As it happens, I was on vacation last week. The kids and I were staying in the remote part of Southwestern Pennsylvania where my folks have their summer home. I figured (correctly) that I couldn't get Greek-style yogurt there. I suppose I could use any sort of active-culture yogurt as a starter, but why not use my favorite brand with its five different active microbes? So I packed a couple of six-ounce containers of nonfat Chobani in my cooler and took it with me. I was able to find the other supplies there.

The other supplies in this case were skim milk, nonfat milk powder, some discarded food containers, a cooler, a thermometer, and a fine mesh paint strainer bag (which I acquired from Lowes, in the paint department). I figured that in lieu of trying to concentrate the milk through evaporation, I'd add some nonfat milk powder. I washed everything very thoroughly, then I poured a gallon of skim milk into a stockpot, heated it up until it was near the simmer (the thermometer I found only went up to 125 degrees Fahrenheit), stirred in a cup of nonfat milk powder, put the lid on the pot, and put the pot in a sink full of cold water until the temperature fell to 110 degrees. Then I whisked in about a third of the container of the Chobani (because I wanted to eat the rest). Then I poured the mixture into the emptied and cleaned ice cream tub and put the covered tub inside the cooler. I added 115-degree water to the cooler until it was near but not to the top of the ice cream tub, sealed the cooler, and let the whole thing sit for twelve hours.

In the morning, I had yogurt. It was a little bit thin, still, but it was still very warm, so that was to be expected. And it tasted suitably sour, though, in retrospect, I probably should have let it get sourer. I stuck the covered container in the refrigerator for the day, and then when I got home from an outing with the kids, I put the big mesh bag in a colander, poured the yogurt into the mesh bag, set the colander back over the ice cream tub, covered the top with plastic wrap, and put the whole contraption back in the refrigerator to drain overnight.


And the next morning, I had over a half-gallon of something that was a whole lot like Greek yogurt. It's the nature of Greek yogurt to be less tangy than regular yogurt, but mine was less tangy still, and while some people might prefer that result, I would have liked a bit more acidity (the texture is exactly right). Still, it was a great topper to my turkey-lentil chili, and it went marvelously with fresh fruit. And, well, wow do I have a lot of yogurt. A half-gallon didn't seem like all that much at the time, but it sure seems like a lot more now that I'm working my way through it. It does do a great job in a protein shake, in part because the flavor's very mild, and it's still very good with the fresh fruit. And it was a significant cost savings, and, truly, a lot of fun to make.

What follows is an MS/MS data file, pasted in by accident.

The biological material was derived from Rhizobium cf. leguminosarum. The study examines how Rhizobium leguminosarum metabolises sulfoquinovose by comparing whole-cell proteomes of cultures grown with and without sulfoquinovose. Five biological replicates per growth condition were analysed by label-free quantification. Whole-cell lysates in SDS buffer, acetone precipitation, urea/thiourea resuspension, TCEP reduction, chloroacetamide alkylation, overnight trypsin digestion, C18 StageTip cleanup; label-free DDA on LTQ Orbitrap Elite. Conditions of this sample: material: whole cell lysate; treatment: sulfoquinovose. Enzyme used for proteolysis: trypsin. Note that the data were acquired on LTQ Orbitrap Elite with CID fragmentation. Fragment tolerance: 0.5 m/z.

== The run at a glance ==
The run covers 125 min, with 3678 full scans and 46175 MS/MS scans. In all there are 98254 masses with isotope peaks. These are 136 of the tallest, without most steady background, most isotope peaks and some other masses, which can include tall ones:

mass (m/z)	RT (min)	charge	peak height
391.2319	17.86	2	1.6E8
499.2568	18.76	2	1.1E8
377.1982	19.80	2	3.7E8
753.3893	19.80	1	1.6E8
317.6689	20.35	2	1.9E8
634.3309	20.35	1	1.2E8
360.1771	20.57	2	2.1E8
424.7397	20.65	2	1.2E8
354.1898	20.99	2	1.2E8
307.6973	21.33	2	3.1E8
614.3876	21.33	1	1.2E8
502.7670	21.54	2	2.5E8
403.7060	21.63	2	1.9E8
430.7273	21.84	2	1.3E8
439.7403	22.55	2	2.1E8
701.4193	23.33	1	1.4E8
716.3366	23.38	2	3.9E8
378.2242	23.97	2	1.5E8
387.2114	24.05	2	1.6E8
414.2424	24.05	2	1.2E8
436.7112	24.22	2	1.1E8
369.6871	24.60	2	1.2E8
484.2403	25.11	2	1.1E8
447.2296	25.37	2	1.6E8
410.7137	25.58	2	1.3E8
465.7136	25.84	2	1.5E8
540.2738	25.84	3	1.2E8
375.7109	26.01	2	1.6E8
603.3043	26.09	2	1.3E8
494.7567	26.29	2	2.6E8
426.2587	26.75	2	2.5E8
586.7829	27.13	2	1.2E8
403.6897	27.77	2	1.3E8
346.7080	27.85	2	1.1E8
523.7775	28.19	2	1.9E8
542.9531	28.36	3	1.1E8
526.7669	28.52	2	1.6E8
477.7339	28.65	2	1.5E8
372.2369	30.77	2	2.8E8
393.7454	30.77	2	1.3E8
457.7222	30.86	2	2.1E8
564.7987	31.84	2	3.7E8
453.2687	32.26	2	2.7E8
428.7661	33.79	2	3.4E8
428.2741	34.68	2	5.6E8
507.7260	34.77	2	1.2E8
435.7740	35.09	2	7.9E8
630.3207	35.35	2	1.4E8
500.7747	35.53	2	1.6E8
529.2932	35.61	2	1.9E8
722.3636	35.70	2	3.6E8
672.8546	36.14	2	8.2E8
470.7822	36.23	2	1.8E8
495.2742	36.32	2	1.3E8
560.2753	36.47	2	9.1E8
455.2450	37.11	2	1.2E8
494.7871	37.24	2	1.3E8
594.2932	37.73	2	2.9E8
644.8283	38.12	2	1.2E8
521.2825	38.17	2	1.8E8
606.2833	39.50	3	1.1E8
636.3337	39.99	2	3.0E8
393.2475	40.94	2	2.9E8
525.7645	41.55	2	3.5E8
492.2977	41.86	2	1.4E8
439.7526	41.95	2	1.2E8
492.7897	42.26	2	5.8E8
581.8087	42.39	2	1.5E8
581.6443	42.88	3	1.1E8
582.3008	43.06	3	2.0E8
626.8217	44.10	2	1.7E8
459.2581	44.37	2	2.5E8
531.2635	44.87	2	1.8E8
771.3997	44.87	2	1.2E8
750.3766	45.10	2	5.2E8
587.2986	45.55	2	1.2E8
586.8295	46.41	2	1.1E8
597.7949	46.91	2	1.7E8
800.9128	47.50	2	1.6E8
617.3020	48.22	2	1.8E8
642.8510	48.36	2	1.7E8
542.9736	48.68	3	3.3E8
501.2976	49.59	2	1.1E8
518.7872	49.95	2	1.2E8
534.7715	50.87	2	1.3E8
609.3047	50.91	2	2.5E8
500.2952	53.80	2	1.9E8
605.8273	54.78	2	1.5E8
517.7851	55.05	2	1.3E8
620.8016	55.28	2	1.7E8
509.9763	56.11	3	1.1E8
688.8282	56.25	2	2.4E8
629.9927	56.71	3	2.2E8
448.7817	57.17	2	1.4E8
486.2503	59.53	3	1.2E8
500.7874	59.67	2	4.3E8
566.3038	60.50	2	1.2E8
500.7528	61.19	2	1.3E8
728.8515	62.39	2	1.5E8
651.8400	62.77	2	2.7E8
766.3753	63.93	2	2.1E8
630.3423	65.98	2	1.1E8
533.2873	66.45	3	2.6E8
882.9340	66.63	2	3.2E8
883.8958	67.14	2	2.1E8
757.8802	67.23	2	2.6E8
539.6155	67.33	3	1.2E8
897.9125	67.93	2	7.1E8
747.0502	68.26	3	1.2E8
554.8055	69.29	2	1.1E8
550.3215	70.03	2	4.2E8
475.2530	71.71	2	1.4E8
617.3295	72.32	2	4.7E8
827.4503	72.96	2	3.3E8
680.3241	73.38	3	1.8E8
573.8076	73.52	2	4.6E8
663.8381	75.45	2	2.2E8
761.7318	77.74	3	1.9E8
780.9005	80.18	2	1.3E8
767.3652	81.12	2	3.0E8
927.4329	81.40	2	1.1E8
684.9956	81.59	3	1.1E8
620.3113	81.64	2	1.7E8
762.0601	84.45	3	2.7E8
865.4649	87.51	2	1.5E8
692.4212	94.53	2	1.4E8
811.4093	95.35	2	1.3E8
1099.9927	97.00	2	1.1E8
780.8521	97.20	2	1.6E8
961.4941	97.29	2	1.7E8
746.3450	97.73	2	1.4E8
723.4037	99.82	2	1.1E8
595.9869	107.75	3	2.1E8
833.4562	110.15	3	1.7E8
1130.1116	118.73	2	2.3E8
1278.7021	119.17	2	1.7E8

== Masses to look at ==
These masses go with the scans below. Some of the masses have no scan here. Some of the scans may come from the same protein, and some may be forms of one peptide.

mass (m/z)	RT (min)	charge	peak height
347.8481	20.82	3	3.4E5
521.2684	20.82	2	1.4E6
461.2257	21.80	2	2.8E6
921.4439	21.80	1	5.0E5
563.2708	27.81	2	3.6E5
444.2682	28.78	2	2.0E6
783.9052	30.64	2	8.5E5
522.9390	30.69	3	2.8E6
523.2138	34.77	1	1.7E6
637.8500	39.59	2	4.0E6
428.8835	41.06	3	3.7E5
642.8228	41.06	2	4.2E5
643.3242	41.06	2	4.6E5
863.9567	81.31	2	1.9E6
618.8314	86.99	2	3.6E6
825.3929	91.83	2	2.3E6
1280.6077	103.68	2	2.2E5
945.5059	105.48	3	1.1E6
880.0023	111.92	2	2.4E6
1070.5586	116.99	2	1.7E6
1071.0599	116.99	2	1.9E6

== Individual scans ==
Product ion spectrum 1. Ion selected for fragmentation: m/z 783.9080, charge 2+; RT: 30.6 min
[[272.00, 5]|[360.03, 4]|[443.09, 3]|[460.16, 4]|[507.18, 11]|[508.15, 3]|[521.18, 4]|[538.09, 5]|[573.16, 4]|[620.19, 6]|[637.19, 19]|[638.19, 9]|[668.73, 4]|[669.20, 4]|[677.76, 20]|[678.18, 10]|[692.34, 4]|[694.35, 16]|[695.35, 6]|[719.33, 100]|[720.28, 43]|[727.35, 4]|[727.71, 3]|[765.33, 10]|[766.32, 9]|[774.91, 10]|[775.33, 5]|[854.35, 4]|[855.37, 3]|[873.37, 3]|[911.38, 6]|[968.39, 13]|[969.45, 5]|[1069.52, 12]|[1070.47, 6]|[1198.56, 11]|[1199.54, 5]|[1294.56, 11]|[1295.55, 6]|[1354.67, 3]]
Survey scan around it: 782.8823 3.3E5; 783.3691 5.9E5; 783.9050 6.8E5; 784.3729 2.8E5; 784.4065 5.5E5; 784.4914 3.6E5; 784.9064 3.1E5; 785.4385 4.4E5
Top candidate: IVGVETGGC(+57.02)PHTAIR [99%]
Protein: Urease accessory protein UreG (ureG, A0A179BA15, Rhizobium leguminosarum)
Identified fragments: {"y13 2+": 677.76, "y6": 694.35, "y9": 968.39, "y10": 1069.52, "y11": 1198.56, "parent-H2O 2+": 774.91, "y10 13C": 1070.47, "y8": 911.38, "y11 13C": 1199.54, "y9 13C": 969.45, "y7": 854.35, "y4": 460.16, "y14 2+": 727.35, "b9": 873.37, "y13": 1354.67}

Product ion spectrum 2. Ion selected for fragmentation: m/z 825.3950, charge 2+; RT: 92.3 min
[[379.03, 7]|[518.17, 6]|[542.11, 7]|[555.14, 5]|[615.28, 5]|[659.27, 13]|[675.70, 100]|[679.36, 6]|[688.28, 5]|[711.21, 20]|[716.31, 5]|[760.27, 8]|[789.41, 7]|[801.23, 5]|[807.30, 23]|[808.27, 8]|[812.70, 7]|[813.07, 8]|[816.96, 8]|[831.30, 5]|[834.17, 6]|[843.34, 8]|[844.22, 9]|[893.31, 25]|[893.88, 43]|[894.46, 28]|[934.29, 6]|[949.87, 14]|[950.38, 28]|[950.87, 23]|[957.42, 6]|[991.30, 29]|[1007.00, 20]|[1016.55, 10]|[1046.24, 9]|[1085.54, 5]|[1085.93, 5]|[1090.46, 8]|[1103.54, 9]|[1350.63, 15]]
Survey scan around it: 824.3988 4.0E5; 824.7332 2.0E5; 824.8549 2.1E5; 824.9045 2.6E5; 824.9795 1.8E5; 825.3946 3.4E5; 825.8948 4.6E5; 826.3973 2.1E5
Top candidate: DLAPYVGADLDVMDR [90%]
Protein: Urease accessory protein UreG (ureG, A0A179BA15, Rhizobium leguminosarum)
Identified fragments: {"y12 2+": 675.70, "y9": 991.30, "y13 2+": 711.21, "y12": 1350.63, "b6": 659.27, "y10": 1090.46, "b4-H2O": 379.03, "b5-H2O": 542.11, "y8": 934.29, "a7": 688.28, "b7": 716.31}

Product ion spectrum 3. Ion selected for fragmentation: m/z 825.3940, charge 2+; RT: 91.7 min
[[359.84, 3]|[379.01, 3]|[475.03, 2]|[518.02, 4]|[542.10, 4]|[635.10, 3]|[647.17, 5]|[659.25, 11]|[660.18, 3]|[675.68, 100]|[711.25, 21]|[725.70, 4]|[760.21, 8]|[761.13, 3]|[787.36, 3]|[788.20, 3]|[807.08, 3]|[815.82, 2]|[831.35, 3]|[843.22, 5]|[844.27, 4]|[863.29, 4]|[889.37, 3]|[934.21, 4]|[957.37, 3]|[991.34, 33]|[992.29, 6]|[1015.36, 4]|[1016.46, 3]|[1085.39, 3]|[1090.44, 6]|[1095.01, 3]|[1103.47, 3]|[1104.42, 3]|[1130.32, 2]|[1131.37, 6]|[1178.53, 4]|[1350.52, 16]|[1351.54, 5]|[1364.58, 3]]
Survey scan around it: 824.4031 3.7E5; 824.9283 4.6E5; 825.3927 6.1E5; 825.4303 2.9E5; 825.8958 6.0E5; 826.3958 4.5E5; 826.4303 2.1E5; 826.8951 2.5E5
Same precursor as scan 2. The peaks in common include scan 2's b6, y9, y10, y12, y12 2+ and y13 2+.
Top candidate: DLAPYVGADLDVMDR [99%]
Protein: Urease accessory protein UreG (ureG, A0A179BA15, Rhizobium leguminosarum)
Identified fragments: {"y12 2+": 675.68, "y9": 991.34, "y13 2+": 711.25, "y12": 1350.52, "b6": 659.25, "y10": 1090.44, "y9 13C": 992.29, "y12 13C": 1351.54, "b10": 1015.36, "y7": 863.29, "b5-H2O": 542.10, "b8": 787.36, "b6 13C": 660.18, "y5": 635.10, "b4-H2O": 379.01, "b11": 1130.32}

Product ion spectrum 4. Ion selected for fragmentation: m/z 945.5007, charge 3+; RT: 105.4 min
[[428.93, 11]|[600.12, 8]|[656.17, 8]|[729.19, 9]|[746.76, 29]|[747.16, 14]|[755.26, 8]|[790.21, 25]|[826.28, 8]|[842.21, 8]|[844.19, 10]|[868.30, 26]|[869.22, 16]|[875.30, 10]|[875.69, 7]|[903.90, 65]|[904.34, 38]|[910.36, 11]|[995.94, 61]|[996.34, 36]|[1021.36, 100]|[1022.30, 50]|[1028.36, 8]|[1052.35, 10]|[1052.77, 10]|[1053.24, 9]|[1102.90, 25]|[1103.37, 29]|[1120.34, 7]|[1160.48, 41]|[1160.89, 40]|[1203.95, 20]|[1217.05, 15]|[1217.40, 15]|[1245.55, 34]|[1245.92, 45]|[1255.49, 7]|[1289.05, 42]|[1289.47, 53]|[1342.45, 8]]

Next time, I'll likely go with more nonfat dried milk and a longer incubation period, but otherwise, the process worked pretty well and wasn't at all difficult. I think that -- even after I'm off the diet -- a cup-and-a-half or two cups of the yogurt blended with some good frozen fruit and perhaps a few ice cubes will continue to make a good weekday breakfast.

By the way, if you're like me and you can't resist buying the big bag of limes at Costco and so come home and zest and squeeze all of the ones you're not going to use immediately and put the juice in ice cube trays and then put the frozen lime juice cubes in ziplock bags so that your significant other can't say that you're always wasting food, you can take one cube of lime juice, let it melt, mix it with two tablespoons of sugar (I use Whey Low, as usual), and then stir in about two cups of plain, nonfat Greek-style yogurt. The result is divine. (If you don't agree, try adding another tablespoon of sugar. I won't tell anyone. I like it best with just two tablespoons, though.)

2 Comments:

Anonymous Anonymous said...

I'm into fitness...greek yogurt is my tastey treat tip I give everyone. I think its so high in protein because the whey contains the sugar lactose and thats the stuff that drains out. The protein casein is left in the yogurt - thats why its so high in protein! :)

9:45 PM  
Blogger Randy said...

Amen on the yogurt - I was abroad (without a hyphen) recently and had the pleasure to have apricot jam with middle eastern yogurt in these iddy-biddy glasses. It is, I am sure what the yoplait's imagine themselves. Suffice it to say, if you have real fruit conserves with real yogurt you will never go back. I have also been trying to find "real" yogurt...kind of like french butter, or any good butter compared to the swill they sell that squeezes out of the butter sphincter (hmm sounds like a candy bar)machine. Try your yogurt with a dollop of fruit jam...(oh yeah, like that wouldn't taste good...)sorry to be obvious but it is really great.

rb

2:33 PM